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OpenMarket: October 2006

  • Google Gets Good Marks as Internet Librarian

    October 6, 2006
    Google raised some doubts (some even from CEI) about copyright protection when they launched Google Library, but now the project is having just the positive effect its backers said it would: increasing book sales. It turns out that making information easier to find means people will seek out more of it. In other words, if Google can lower transaction costs of finding just the right books one is looking for, people will buy more of them. No word yet on whether the RIAA and MPAA have yet learned any lessons from this.
  • Big Money Loves Big Government

    October 6, 2006
    Reuters is finally catching up with CEI's own Tim Carney. In a story today, Tim McLaughlin reports that political contributions by the biggest Wall Street financial firms are now favoring Democrats, despite decades of conventional wisdom casting the Republicans as the party of the nation's "monied interests." Tim, of course, has been on this story for a long time, explaining why both the wealthiest individuals and the biggest companies often give far more to Democrats than to Republicans, for a number of reasons, almost all of them having to do with a desire to make government more intrusive, burdensome and expensive (for the other guy). Dive into Tim's...
  • CBO Speaks: Deficit Slightly Smaller, Still Huge

    October 6, 2006
    In what has to be one of this week's worst excuses for good news, the Congressional Budget Office announced that the federal budget deficit for FY2006 was “only” $250 billion, down from last year's $318 billion. Actually, let's look at that again: the number of deficit-spent dollars last fiscal year was 250,000,000,000. That'll buy you a lot of House page uniforms. The White House had issued a February prediction of $423,000,000,000, and then went on to claim repeated victory on the deficit in the intervening months as they revised their numbers down and closer to reality. Reuters politely describes the original OMB estimate as having been “...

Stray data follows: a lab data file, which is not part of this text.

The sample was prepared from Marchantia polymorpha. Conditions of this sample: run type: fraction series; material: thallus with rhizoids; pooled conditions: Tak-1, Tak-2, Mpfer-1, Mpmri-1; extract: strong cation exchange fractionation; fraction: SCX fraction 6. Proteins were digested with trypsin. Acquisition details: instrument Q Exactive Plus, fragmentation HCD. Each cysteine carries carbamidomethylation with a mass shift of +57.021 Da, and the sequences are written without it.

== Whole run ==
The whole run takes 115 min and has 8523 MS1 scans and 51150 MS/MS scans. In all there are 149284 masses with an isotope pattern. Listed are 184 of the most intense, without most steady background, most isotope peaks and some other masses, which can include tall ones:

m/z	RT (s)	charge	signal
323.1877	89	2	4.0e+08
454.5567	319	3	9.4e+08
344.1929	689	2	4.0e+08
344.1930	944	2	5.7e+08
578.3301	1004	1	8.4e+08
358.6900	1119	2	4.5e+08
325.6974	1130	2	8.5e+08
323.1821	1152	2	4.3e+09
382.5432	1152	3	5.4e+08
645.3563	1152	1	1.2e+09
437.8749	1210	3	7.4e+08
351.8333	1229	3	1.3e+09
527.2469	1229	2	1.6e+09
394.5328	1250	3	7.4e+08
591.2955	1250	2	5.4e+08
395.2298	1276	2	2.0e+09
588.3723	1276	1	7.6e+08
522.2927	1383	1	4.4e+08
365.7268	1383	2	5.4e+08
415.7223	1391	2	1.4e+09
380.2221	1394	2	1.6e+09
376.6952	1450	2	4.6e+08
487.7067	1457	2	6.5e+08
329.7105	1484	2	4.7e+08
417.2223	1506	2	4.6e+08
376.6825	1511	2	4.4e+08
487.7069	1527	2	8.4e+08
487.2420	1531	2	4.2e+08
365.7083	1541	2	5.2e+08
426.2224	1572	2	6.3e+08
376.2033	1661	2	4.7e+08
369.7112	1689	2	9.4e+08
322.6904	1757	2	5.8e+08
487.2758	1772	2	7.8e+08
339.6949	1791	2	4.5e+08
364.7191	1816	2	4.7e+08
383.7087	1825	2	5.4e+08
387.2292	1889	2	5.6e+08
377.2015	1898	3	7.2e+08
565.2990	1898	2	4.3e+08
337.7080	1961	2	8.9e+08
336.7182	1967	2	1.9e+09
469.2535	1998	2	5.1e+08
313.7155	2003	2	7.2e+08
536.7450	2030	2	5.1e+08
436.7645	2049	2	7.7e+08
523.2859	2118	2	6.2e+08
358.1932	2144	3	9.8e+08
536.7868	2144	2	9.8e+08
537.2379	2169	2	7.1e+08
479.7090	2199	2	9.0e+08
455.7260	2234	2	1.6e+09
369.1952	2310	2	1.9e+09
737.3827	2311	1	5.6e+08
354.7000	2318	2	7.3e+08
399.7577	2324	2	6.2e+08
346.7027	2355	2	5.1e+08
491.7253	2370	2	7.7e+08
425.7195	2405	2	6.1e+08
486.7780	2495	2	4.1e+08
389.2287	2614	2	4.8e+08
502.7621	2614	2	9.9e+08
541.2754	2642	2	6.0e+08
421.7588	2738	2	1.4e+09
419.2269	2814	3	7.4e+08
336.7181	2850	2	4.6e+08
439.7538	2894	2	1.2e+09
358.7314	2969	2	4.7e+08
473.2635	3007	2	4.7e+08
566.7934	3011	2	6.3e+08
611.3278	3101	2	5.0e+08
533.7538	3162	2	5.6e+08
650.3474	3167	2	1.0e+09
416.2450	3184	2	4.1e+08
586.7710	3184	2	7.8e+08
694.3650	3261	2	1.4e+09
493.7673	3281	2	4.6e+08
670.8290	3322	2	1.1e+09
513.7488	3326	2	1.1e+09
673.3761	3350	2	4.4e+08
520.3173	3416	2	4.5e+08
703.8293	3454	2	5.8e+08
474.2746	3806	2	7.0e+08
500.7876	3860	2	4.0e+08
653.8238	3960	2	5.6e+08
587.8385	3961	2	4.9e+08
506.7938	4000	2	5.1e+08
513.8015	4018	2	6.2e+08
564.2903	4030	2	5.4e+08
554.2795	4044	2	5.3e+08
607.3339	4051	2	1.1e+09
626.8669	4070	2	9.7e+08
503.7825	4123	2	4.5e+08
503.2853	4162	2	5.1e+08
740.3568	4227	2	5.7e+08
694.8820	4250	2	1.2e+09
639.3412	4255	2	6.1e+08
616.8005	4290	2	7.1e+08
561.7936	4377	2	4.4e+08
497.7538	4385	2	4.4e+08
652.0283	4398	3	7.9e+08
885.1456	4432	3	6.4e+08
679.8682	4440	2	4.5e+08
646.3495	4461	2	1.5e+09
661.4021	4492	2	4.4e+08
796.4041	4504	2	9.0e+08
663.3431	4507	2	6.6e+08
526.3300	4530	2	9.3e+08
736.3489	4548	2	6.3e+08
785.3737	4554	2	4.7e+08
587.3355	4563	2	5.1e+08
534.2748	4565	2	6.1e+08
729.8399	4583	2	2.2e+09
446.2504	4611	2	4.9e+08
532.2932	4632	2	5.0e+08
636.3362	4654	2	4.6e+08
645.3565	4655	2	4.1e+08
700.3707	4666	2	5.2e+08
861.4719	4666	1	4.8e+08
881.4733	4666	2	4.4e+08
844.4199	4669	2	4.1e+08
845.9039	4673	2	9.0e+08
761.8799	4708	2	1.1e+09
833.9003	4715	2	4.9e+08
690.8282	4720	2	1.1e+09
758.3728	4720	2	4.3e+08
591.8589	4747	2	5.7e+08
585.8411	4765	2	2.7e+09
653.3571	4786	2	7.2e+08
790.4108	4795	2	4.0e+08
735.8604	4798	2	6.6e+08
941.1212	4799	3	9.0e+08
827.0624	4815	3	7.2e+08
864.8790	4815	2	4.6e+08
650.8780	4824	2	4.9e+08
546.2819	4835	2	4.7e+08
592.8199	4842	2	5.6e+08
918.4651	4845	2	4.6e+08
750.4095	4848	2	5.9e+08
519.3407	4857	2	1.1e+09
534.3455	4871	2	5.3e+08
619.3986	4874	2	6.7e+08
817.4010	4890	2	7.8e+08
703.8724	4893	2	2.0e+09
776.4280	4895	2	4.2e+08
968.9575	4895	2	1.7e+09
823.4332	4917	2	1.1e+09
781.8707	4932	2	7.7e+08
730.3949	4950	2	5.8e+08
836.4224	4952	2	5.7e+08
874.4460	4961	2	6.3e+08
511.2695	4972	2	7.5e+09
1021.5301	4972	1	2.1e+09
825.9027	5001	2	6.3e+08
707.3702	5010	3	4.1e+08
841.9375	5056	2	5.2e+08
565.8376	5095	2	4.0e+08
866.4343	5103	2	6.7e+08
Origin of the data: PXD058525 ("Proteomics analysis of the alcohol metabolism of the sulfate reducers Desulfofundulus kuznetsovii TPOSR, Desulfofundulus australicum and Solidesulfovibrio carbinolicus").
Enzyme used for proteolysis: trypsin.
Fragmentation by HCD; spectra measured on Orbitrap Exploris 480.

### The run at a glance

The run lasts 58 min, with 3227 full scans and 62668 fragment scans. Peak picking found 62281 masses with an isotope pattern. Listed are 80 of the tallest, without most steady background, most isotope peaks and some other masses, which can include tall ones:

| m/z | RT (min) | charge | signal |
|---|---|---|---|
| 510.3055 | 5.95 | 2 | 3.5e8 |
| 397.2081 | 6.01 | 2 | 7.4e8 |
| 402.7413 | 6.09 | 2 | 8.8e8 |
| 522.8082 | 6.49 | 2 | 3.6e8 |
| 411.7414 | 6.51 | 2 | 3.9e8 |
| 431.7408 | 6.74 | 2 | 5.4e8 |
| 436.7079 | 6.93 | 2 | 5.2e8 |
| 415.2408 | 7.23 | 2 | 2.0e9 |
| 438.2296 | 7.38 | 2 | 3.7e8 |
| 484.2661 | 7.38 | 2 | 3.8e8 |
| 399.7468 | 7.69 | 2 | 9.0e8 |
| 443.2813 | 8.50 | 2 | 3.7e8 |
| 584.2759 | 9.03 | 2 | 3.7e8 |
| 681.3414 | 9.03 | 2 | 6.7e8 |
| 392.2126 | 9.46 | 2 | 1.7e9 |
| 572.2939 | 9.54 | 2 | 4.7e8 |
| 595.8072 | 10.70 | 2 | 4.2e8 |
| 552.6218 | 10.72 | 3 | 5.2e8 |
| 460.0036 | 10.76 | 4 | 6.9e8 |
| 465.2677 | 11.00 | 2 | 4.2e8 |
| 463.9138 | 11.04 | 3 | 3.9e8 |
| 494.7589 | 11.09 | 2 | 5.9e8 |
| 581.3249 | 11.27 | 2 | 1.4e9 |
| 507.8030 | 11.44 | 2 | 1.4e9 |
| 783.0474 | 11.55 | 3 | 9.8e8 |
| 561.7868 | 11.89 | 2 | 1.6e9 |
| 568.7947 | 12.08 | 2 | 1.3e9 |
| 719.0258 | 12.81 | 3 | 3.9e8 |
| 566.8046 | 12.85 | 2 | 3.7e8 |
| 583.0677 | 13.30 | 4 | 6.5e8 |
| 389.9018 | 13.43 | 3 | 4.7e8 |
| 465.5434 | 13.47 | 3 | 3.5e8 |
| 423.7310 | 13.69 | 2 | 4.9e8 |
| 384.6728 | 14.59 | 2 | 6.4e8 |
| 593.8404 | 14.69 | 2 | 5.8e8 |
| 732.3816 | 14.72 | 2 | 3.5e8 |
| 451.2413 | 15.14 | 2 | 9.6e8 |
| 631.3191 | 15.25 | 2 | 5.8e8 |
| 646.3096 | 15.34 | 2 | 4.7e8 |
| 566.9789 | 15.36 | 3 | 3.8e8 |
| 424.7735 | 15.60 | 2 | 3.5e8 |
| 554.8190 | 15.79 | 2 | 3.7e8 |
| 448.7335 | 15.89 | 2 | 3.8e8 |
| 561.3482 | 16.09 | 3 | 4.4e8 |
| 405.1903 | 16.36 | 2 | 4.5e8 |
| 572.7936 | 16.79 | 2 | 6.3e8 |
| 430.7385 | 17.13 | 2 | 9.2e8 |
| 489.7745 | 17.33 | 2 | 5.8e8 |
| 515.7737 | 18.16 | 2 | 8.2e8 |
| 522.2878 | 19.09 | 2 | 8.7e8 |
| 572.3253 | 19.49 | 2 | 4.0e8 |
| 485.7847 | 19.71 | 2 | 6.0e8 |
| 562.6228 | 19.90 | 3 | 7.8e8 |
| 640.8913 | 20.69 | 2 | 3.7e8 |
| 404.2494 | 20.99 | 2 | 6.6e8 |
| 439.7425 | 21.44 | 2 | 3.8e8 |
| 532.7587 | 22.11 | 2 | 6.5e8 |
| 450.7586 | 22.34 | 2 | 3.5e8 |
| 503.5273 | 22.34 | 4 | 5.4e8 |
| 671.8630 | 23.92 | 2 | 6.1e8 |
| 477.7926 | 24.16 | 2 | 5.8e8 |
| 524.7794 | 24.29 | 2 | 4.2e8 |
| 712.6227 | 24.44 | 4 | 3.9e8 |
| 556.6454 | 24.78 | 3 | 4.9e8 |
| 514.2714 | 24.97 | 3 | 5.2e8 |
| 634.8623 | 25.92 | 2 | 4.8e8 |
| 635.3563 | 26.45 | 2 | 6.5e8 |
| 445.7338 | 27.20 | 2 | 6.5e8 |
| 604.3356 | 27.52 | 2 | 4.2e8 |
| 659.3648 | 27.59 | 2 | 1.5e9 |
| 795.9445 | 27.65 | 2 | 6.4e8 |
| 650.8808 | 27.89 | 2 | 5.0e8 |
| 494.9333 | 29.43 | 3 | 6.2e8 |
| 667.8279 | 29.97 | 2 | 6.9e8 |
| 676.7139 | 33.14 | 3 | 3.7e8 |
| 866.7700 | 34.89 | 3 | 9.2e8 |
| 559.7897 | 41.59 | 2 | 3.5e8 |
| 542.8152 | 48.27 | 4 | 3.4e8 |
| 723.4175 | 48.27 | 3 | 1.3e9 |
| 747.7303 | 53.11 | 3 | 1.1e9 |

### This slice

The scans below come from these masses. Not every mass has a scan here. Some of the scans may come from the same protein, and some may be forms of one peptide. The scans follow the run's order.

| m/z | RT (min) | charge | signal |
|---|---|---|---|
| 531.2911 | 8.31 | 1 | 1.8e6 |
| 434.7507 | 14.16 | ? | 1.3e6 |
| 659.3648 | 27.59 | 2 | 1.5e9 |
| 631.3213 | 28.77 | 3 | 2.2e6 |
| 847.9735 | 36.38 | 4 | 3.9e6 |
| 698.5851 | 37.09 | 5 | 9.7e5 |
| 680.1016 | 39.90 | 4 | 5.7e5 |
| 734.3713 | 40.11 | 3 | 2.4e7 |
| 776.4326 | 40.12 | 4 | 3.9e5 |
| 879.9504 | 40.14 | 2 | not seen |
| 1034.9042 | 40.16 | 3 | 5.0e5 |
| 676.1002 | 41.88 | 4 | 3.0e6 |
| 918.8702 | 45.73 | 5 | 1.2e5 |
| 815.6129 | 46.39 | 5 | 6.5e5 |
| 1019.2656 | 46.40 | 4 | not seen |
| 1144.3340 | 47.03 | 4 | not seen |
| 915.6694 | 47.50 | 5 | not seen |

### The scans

• Update: Foley to Move to Amsterdam, Run for Parliament

    October 6, 2006
    News out of the Netherlands this week is bearing an odd parallel to DC's most talked about scandal involving a now-former Congressman from a certain peninsular state. In what must be a not entirely unexpected setback, a political party founded earlier this year by Dutch pedophiles looks as though it has insufficient support to compete for seats in the parliamentary general election next month. Children's rights groups sued to have the party banned outright, but a Dutch court ruled that the nation's freedom of expression guarantees extended even to the euphamistically-named "Brotherly Love, Freedom and Diversity party (PNVD)." Maybe this two-party...
  • Free Government Cash: Mixed News From Germany

    October 6, 2006

    It seems that German welfare queens have been enraging their hard working fellow citizens by driving expensive cars while on the dole. The Christinan Democrats in parliament, however, have come up with a solution - force those receiving benefits to sell their cars (above a certain value) in order to contribute to their own upkeep. The plan has been thwarted in the past, but appears to be moving forward.

    On the minus side of the ledger, German attorney Jens Lorek is encouraging citizens who believe they've been abducted by aliens to...

  • Green Technology’s Cutting Edge

    October 5, 2006
    But would Progressives against Progress endorse this great invention?